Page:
6 Tips for Dealing Rationally with Excessive Email

Emails have a role to play in our lives, but it’s time we wrenched back some control and added a dash of common sense too.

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I have a coaching client with challenges around over commitment and workload. He had recently mismanaged a few projects and his personal brand in the company had been damaged. He was deeply troubled by this and wanted to do something different.

As it turns out, the 400-500 emails a day were a serious impediment to his productivity. He was spending several hours a day responding, or filing or putting them on his follow-up list. Because of the incoming emails, the follow-up list was unmanageable. He was dropping things before he even had the time to categorize them.

His experience is a common one. Email has become our corporate drug. And in truth, there is an upside to being busy with email. It’s one of the activities that give us a feeling of being productive. Most people find responding to email more productive that the average corporate meeting.

But no man is an island – we are very much products of our work environments. Our email deluge is a function of the organization approach to this tool.

I work with a senior IT team that is run by their email. The corporate culture is to copy every man and his dog in every email and in every reply. The volume of emails has become an epidemic affecting every person across the company. Not only is the volume of email an issue, but the company culture is to use email for some activities best suited to in person conversations. The senior team recently tried to brainstorm an important aspect of their work via email. Unsurprisingly, it was an abysmal failure.

Emails have a role to play in our lives, but it’s time we wrenched back some control and added a dash of common sense too. I firmly believe we do not need to be run by our inbox. Email can be a useful tool to get things done and we can choose to be in control.

Here are some tips to making your inbox your friend:

  1. Chunk time for email. See emails as a task to be done on a daily basis in one or perhaps two sittings. Set aside an hour for each email session. Deal with emails as they come in – respond, action or delete. This is one of the actions my clients find the most life changing.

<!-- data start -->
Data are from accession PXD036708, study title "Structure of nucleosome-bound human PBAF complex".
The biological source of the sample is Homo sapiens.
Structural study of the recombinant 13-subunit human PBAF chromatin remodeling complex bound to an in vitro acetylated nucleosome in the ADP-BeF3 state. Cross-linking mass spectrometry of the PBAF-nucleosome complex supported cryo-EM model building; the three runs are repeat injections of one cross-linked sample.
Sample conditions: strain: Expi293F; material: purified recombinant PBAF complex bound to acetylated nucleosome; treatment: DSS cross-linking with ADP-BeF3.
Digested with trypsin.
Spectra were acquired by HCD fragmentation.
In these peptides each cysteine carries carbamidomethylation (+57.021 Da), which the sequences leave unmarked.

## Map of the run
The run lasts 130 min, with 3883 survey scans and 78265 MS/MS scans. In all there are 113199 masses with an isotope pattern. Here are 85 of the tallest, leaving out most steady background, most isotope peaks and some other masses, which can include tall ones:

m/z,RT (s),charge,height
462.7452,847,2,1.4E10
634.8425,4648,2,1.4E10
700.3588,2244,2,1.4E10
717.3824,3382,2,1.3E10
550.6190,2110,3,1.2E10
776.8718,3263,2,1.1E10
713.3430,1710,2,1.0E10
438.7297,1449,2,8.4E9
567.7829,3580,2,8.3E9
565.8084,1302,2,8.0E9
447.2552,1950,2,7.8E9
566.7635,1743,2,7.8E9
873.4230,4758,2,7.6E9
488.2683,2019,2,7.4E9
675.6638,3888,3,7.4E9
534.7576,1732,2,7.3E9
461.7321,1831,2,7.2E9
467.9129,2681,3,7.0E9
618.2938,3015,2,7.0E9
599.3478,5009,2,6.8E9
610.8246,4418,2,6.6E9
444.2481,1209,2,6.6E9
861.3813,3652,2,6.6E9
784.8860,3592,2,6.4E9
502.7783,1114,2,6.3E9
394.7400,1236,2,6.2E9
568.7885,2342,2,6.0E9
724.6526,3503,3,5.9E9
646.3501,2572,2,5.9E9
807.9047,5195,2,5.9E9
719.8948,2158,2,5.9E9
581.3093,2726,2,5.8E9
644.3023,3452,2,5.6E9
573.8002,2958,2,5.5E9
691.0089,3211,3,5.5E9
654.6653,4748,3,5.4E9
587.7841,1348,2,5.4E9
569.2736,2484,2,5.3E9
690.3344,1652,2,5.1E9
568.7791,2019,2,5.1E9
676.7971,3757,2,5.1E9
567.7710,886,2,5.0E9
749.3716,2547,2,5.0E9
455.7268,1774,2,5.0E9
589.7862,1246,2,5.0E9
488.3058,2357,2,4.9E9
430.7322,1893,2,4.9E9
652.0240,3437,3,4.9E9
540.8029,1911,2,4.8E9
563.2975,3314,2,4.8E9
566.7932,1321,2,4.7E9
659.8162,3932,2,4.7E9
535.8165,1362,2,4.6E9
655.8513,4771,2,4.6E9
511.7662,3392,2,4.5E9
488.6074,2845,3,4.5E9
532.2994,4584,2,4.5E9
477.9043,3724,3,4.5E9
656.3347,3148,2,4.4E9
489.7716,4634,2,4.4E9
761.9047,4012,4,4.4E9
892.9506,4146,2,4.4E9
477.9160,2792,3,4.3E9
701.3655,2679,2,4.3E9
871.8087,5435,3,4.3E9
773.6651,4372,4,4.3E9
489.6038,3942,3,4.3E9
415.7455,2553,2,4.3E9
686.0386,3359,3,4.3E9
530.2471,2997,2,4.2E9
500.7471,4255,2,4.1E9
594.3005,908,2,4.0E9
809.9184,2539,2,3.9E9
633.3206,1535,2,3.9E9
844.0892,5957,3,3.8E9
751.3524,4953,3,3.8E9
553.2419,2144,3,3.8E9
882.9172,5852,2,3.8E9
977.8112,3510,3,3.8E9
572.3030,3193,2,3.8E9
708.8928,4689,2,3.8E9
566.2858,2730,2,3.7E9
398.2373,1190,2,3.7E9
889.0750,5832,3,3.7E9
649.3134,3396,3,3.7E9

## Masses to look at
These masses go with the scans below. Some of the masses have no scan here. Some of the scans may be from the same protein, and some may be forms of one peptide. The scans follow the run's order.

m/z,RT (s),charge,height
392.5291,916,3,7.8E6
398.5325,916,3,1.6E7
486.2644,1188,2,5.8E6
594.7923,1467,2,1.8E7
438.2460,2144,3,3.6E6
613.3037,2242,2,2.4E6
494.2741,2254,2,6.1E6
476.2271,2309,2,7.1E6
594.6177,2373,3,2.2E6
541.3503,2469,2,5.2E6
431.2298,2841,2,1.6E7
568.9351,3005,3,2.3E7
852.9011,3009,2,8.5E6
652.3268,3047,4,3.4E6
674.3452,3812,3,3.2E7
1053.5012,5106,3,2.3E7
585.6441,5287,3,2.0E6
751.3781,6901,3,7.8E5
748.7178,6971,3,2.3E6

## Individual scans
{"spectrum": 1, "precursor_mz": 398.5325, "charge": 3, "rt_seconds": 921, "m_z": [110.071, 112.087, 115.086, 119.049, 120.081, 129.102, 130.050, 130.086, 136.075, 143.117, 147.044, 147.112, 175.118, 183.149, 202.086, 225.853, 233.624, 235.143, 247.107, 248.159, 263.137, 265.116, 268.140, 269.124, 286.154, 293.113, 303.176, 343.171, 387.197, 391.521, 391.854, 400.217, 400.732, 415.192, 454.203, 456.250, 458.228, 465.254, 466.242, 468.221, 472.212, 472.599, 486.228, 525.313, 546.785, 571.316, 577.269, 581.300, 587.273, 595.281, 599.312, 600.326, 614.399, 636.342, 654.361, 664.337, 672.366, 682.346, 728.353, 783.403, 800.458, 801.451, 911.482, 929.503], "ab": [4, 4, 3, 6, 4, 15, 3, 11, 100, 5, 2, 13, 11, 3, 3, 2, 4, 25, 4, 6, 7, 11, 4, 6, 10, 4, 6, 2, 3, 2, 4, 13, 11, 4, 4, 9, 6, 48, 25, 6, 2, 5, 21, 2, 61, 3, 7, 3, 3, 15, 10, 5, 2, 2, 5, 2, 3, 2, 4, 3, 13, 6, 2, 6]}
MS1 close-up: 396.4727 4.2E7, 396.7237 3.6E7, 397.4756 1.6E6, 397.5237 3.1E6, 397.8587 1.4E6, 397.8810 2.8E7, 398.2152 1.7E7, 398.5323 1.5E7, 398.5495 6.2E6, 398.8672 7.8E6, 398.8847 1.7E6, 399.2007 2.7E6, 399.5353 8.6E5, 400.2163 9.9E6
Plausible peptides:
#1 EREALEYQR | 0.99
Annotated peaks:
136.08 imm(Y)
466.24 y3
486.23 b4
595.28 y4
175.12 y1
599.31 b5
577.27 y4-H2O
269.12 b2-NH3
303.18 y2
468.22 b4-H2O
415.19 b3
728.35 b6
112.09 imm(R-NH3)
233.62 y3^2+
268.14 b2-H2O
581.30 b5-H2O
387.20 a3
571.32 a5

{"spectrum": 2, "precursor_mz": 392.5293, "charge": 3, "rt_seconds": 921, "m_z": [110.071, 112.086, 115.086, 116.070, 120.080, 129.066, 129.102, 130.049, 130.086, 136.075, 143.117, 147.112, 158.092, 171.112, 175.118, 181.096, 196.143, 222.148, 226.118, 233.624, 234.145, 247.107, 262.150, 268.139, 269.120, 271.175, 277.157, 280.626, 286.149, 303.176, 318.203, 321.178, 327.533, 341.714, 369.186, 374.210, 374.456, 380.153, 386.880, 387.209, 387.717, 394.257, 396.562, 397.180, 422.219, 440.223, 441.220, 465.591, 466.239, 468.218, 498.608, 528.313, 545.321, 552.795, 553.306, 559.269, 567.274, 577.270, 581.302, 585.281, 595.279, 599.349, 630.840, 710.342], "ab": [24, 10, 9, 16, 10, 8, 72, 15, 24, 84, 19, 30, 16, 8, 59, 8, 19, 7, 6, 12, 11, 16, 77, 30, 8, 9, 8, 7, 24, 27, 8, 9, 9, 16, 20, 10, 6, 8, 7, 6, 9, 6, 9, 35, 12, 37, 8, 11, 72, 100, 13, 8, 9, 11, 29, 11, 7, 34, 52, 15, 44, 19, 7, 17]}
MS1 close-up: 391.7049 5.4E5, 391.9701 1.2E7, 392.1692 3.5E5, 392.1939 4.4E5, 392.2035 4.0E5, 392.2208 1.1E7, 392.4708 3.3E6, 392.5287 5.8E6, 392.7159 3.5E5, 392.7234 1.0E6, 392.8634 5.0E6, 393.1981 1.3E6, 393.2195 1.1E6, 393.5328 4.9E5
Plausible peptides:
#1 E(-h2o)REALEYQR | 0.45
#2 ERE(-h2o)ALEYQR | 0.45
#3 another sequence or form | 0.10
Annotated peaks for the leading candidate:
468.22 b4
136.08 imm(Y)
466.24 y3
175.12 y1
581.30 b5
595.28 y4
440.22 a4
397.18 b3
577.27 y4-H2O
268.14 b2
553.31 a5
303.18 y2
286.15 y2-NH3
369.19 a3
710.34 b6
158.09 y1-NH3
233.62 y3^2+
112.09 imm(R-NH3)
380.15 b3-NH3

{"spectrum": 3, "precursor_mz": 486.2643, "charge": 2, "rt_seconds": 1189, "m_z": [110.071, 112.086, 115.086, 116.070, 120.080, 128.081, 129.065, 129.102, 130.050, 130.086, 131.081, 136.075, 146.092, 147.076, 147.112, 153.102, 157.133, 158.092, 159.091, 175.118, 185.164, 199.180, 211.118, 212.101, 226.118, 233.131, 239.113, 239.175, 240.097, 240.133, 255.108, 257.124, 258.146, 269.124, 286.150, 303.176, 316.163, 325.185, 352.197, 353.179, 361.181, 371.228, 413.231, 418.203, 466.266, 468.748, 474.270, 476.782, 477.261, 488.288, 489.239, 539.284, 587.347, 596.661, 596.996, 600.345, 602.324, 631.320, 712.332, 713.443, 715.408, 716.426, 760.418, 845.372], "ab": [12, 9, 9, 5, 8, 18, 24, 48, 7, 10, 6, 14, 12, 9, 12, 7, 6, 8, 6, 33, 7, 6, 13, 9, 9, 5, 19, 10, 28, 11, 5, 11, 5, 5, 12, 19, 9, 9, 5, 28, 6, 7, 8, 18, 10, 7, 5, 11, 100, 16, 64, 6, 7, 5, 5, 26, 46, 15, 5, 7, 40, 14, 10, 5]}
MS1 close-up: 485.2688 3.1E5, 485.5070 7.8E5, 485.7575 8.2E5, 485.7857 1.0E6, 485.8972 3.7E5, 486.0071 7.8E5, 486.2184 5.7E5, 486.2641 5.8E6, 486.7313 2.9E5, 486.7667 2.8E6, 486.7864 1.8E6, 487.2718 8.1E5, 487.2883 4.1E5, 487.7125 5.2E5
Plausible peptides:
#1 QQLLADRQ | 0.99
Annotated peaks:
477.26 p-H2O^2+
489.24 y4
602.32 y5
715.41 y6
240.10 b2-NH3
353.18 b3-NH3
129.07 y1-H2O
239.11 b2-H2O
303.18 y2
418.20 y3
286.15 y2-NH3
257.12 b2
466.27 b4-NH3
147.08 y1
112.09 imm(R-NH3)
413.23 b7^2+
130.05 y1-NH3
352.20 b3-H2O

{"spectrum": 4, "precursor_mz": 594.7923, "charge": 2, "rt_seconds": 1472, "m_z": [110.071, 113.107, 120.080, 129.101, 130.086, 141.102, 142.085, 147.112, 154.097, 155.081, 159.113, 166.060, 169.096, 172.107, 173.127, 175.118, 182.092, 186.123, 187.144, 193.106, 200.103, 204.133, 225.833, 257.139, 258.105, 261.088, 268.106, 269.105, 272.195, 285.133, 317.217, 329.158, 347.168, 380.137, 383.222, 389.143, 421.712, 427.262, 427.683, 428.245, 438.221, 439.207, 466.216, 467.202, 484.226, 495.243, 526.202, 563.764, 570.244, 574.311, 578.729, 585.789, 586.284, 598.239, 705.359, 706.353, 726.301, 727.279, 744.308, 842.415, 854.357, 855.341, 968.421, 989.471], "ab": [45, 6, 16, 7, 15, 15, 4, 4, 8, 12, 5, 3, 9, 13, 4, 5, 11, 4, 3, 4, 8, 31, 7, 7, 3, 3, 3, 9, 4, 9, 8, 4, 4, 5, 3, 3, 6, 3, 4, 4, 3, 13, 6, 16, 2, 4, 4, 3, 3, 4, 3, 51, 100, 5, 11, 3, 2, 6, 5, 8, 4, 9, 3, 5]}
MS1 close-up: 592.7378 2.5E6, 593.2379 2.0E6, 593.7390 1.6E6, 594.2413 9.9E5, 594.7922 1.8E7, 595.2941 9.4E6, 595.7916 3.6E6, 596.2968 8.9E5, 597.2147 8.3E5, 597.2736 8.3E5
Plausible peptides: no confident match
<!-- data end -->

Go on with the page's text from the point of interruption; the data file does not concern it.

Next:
2. Turn off email at all other times. That means all notifications are off on all devices. Emails are hugely distracting as they dribble in the background as they rob us of our focus on the task at hand. Seeing as you aren’t going to respond to the email until your email session (see first point), there is no need to see what’s coming in.
  3. Create rules around copying – at least in your area of influence. Copying others in email can become a way of absolving people from responsibility. It’s also a lazy way of keeping someone in the loop. The consequences of copying are dire for the copied – they copied on full subsequent email chain that is mostly not relevant.
  4. Don’t read email on the walk to the next meeting, in the tube, or waiting in Starbucks. You are in passive/reactive mode at these times and all you succeed in doing is building on the list of things you need to get done without giving yourself time to arrange. Reading email before you go to bed, or while on holiday is a great way of getting yourself into work mode – just when you need to disconnect.
  5. Remove email from your smartphone. Be honest with yourself as to how you use email on your phone. Be clear as to when you are being reactive or passive user of email (mostly done when reading emails on phone). Removing easy access to email like this helps one not scratch the itch.
  6. Be more intentional about when you use email. Other forms of communication like a phone call or walking to someone’s desk can be a much better way of passing on information in a tone and manner that doesn’t get confused.

When you change your email habits, let your friends and colleagues know of the new rules. A colleague of mine has an out of office notification telling people when he reads emails (once a day only and in the morning). Most people’s responses are surprise and admiration for taking a line in this battle of office tool productivity.

Catherine Stagg-Macey // Catherine Stagg-Macey has spent over 20 years in the technology and insurance sectors. She has experience in a wide range of roles from programmer, project manager, leader and strategy advisor. At Celent, which she rejoined in Sept. 2014, she established and led the firm’s European Insurance practice. She now serves as Executive Advisor at the firm. Passionate about people, she retrained as a coach and founded Belgrave Street, a business offering executive coaching, workshops and facilitation to the insurance and technology industry. Follow her on Twitter: @staggmacey.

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